I was reading this article and wanted to post a comment but felt it warranted a reply article. First off, if you don’t know me, I’ve written a ton of Open Source code. Entire platform and then some. I think the general opinion that is expressed in this article and many things I see online are overly simplistic and dangerous.
We have to be paid
Who will pay your salary?
People have different answers for open source business models. For example “consulting” or the vague “support”. I always wonder if these people have ever tried to sell advice? Or maybe “support”.
People don’t buy these things. Especially in a declining economy. The way sellers usually sell these things is the clue that you might be violating a license and it would be much easier if you paid and got the business license. I will even add the “support” for free. Yes, you can get sponsors if you spend all your time on the phone. It’s a never-ending sales process. Find leads and make calls. Running this type of business requires a lot of overhead.
Some developers use problematic open source licenses which they can then exploit for sales. But then they are vilified as “not open source enough”. There is no victory there.
Sun Microsystems paid my salary for part of my OSS work. They plummeted and fell from a valuation of over $200 billion, eventually selling for around $7 billion. Granted, it wasn’t because they were open source. It’s just an anecdote, and it didn’t help. Real people are losing their real jobs because open source doesn’t make money. Even when it is, it pays very little. People used to say it ended with a smaller piece of a bigger cake. That’s true, but that only applies to high rollers and you have two choices: become the high roller or watch a high roller cash in on your hard work.
Don’t get me wrong, I’m not against people taking advantage of my work or even big business. I do OSS for fun and I love the idea of people succeeding through my work. But I feel the frustration that many developers feel, and the “open source advocacy” I see from people is problematic.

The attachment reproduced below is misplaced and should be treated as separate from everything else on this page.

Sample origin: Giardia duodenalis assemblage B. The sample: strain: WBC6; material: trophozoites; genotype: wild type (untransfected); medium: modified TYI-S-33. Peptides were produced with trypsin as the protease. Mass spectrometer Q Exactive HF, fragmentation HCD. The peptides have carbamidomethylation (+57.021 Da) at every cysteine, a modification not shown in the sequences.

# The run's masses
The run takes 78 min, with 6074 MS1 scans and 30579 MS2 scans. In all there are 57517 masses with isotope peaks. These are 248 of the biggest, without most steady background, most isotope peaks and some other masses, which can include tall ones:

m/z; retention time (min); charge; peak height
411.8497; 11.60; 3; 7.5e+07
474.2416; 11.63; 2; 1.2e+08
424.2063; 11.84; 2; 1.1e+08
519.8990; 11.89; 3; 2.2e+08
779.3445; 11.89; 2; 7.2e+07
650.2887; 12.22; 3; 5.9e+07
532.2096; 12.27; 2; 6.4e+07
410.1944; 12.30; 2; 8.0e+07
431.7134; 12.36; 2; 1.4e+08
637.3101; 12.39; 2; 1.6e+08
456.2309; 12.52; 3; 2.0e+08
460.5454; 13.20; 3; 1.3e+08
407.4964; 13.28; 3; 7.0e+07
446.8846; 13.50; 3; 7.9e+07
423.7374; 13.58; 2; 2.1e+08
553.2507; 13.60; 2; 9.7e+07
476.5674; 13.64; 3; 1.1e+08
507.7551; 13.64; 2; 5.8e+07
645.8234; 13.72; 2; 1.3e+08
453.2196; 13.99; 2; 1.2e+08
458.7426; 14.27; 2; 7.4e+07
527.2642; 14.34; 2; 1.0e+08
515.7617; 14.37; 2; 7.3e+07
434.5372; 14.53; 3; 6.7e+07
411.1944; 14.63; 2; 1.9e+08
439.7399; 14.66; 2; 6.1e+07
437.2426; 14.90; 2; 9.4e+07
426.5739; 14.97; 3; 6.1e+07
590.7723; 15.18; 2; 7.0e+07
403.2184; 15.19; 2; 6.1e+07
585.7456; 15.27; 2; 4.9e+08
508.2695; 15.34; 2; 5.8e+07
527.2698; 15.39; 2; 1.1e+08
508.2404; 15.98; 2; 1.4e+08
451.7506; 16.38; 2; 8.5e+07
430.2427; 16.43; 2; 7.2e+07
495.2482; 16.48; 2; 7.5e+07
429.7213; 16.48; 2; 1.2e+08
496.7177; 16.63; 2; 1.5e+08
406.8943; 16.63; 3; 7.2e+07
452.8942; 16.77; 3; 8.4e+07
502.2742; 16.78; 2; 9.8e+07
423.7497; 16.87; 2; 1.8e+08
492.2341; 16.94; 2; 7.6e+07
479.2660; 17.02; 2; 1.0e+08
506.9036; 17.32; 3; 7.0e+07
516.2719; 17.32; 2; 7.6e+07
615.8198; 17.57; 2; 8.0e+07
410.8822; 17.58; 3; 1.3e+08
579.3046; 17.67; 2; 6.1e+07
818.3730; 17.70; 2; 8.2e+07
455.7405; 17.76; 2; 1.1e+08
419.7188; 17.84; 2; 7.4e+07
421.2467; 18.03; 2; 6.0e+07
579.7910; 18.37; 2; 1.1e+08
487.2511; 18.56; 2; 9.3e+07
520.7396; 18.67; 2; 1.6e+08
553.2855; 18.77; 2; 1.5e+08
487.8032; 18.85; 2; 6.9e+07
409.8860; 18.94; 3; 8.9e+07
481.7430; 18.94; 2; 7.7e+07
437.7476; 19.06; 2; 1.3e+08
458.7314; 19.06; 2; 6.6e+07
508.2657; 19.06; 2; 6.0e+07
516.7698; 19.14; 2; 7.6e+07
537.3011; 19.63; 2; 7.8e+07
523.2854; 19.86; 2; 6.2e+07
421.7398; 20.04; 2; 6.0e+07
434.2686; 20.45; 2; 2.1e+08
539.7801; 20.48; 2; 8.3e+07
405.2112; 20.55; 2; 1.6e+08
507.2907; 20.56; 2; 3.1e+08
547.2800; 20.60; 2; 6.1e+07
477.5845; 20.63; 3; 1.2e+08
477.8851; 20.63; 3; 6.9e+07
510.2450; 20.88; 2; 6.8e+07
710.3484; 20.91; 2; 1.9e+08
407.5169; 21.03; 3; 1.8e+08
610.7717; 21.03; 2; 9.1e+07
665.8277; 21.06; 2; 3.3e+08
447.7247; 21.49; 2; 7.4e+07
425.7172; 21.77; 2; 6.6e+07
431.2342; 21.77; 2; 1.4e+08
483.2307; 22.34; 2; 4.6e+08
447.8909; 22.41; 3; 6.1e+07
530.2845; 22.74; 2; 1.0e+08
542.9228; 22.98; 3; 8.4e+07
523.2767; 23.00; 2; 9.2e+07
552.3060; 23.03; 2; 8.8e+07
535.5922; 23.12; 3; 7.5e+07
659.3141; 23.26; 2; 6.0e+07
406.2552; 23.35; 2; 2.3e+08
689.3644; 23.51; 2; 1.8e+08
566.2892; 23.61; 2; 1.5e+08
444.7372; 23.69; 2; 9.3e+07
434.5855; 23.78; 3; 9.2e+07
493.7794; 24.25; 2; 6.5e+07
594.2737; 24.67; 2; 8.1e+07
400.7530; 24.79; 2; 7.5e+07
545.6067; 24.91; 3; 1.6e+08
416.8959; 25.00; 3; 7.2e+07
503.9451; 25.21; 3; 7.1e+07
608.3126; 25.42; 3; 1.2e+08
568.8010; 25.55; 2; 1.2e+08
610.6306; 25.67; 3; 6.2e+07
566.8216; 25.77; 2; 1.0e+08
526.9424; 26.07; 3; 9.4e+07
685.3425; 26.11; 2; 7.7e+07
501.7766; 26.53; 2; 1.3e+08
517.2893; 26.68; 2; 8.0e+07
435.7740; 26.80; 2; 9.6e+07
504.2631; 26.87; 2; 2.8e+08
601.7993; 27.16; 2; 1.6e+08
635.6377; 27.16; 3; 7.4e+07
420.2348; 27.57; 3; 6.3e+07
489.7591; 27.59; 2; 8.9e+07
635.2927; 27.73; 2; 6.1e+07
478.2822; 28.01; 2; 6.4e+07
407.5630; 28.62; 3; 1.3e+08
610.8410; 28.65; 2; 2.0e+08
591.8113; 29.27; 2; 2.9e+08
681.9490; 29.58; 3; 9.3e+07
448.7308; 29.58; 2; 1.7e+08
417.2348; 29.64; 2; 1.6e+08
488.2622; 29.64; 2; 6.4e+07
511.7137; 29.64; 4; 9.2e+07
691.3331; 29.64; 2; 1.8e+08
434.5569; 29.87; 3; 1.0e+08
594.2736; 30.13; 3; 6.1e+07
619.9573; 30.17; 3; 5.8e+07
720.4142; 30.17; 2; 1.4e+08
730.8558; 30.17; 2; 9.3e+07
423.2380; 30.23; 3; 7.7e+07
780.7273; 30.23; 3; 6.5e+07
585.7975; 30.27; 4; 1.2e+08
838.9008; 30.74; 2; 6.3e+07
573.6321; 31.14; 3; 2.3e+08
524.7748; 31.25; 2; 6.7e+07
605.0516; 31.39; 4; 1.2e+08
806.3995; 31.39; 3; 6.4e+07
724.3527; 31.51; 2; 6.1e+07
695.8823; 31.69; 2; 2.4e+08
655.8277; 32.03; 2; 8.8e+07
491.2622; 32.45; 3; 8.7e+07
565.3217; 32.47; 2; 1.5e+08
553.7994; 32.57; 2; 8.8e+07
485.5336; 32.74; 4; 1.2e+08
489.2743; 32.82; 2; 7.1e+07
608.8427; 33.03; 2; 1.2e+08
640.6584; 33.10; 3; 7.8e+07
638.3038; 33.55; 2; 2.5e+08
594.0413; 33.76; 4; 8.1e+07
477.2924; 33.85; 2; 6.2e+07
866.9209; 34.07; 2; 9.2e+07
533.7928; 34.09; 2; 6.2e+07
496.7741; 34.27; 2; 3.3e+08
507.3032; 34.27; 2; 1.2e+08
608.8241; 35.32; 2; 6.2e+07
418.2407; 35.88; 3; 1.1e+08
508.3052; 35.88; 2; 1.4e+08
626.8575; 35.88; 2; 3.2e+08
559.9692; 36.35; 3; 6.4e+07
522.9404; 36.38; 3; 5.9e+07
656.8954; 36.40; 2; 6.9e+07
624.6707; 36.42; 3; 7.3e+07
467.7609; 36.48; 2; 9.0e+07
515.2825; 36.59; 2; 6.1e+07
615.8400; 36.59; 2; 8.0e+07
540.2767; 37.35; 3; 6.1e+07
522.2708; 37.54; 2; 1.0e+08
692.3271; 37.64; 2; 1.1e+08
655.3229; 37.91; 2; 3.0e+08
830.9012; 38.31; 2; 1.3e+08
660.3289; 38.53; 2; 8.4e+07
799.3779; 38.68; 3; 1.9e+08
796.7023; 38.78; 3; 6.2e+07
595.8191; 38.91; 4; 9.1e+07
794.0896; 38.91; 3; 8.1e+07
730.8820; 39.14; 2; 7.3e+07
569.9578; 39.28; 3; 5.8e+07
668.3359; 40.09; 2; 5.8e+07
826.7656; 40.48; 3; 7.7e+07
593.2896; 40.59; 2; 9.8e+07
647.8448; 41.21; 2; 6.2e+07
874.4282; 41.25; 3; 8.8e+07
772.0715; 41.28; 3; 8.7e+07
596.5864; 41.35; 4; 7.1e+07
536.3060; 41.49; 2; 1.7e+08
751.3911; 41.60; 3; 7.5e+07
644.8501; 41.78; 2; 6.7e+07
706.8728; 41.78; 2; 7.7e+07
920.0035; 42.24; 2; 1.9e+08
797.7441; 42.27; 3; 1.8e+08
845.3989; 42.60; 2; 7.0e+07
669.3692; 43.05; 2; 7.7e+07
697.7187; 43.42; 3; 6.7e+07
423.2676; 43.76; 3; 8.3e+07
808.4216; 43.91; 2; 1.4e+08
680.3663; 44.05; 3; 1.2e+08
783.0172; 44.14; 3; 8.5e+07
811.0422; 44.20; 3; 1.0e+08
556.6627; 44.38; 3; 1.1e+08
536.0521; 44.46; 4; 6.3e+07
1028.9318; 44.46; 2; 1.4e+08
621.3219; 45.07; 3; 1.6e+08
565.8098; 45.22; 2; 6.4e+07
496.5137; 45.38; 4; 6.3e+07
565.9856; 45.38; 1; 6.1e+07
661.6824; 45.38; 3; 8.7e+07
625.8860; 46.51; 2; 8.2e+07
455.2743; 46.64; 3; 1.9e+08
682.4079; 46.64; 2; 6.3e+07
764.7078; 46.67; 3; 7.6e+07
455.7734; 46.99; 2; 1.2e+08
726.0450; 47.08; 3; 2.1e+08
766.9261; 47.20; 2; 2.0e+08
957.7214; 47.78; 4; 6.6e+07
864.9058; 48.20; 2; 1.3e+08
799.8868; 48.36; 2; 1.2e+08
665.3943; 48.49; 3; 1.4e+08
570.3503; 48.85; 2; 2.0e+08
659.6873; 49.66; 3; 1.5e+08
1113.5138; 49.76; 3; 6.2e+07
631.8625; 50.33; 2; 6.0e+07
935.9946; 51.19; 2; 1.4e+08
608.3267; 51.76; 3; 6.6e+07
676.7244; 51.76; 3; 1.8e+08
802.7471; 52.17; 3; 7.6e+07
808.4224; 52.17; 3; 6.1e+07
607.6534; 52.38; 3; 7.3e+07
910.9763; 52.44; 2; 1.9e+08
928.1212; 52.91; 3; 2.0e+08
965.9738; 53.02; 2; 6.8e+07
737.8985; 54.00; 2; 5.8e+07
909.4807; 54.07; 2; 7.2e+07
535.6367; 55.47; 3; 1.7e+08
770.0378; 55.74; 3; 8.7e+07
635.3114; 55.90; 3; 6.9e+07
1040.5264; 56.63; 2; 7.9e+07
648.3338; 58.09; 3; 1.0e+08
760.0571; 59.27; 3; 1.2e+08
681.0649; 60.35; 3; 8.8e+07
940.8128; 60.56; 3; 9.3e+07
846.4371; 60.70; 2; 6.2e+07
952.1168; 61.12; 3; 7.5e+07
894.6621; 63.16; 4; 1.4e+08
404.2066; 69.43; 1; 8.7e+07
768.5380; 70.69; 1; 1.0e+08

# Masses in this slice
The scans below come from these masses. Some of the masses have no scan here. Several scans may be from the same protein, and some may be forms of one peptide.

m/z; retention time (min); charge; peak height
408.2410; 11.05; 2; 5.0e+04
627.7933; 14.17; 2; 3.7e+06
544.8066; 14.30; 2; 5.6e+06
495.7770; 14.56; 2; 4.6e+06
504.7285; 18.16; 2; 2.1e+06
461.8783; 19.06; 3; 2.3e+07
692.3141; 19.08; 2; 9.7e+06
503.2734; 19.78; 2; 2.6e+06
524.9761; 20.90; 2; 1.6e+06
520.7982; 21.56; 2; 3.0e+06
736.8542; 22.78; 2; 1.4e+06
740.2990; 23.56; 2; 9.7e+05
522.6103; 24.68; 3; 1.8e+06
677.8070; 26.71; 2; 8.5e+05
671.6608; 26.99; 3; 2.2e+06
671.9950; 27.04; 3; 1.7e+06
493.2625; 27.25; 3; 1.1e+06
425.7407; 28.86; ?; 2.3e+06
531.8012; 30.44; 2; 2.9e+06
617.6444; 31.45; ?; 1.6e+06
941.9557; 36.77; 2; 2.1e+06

bait and switch
The bad thing is corporate cynicism. Take Google. They opened Android when there were no users. Businesses have built on it, and so have developers. Advocacy has formed around it because “it’s open source.” Then they released the closed source Google Play Services which then added the SaaS Firebase requirement for some core functionality (it’s free at the moment) and now we have deep vendor closed source dependencies impersonating for open source.
We don’t have to use Google Play Services if we want to create for Android. Sure. But it makes it much more difficult to create an Android app and if you don’t use it for certain things (eg push, buy, etc.) you get banned from the biggest Android market. A large majority of developers just “use it”. This means anyone who wants to wipe Google Play off their Android device in favor of a 100% open source solution; will find that they have very few software choices for applications.
Take elastic research. They were open source and were killing it. But AWS was forking and not really helping their bottom line. So Elastic changed their license to block AWS. AWS launched its own fork. Some people vilify Elastic in this story, but those people probably never had to fight Amazon for the survival of their business. In this case, both sides have armed open source in a trade fight.
The case of Java is slightly different. Java was not open source and was later made open source. It always kept IP on the tongue. So I get some hold of Oracle on the project and I accept that. It’s good that there’s a steady hand of the ship and that has helped Java’s success. The problem with Google’s lawsuit was that Oracle tried to extend its IP address to include APIs. It was a mistake.
GPL is the best license
About a decade ago, a startup called RoboVM released an open-source compiler that translated Java into native iOS apps. It was pretty cool, and I talked quite a bit with the founder of JavaOne. At the time, we were considering creating our own virtual machine or choosing a solution such as RoboVM. We ended up with the first one and built our own virtual machine which was much simpler and suited our needs better (it’s also open source).
This decision was based on technical merits and I think it paid off, but I still have huge respect for the RoboVM team. My concern was Apple. They break stuff, a lot… Building a low-level virtual machine is a dangerous cat-and-mouse game where Apple would suddenly change something and we’d be stuck. A secondary concern was monetization. I understood that the RoboVM team would have to pay the salaries of its employees and founders one way or another. How to make money with an open source compiler? Note that this was ten years ago and there were no precedents like Zig that we could consider as a model.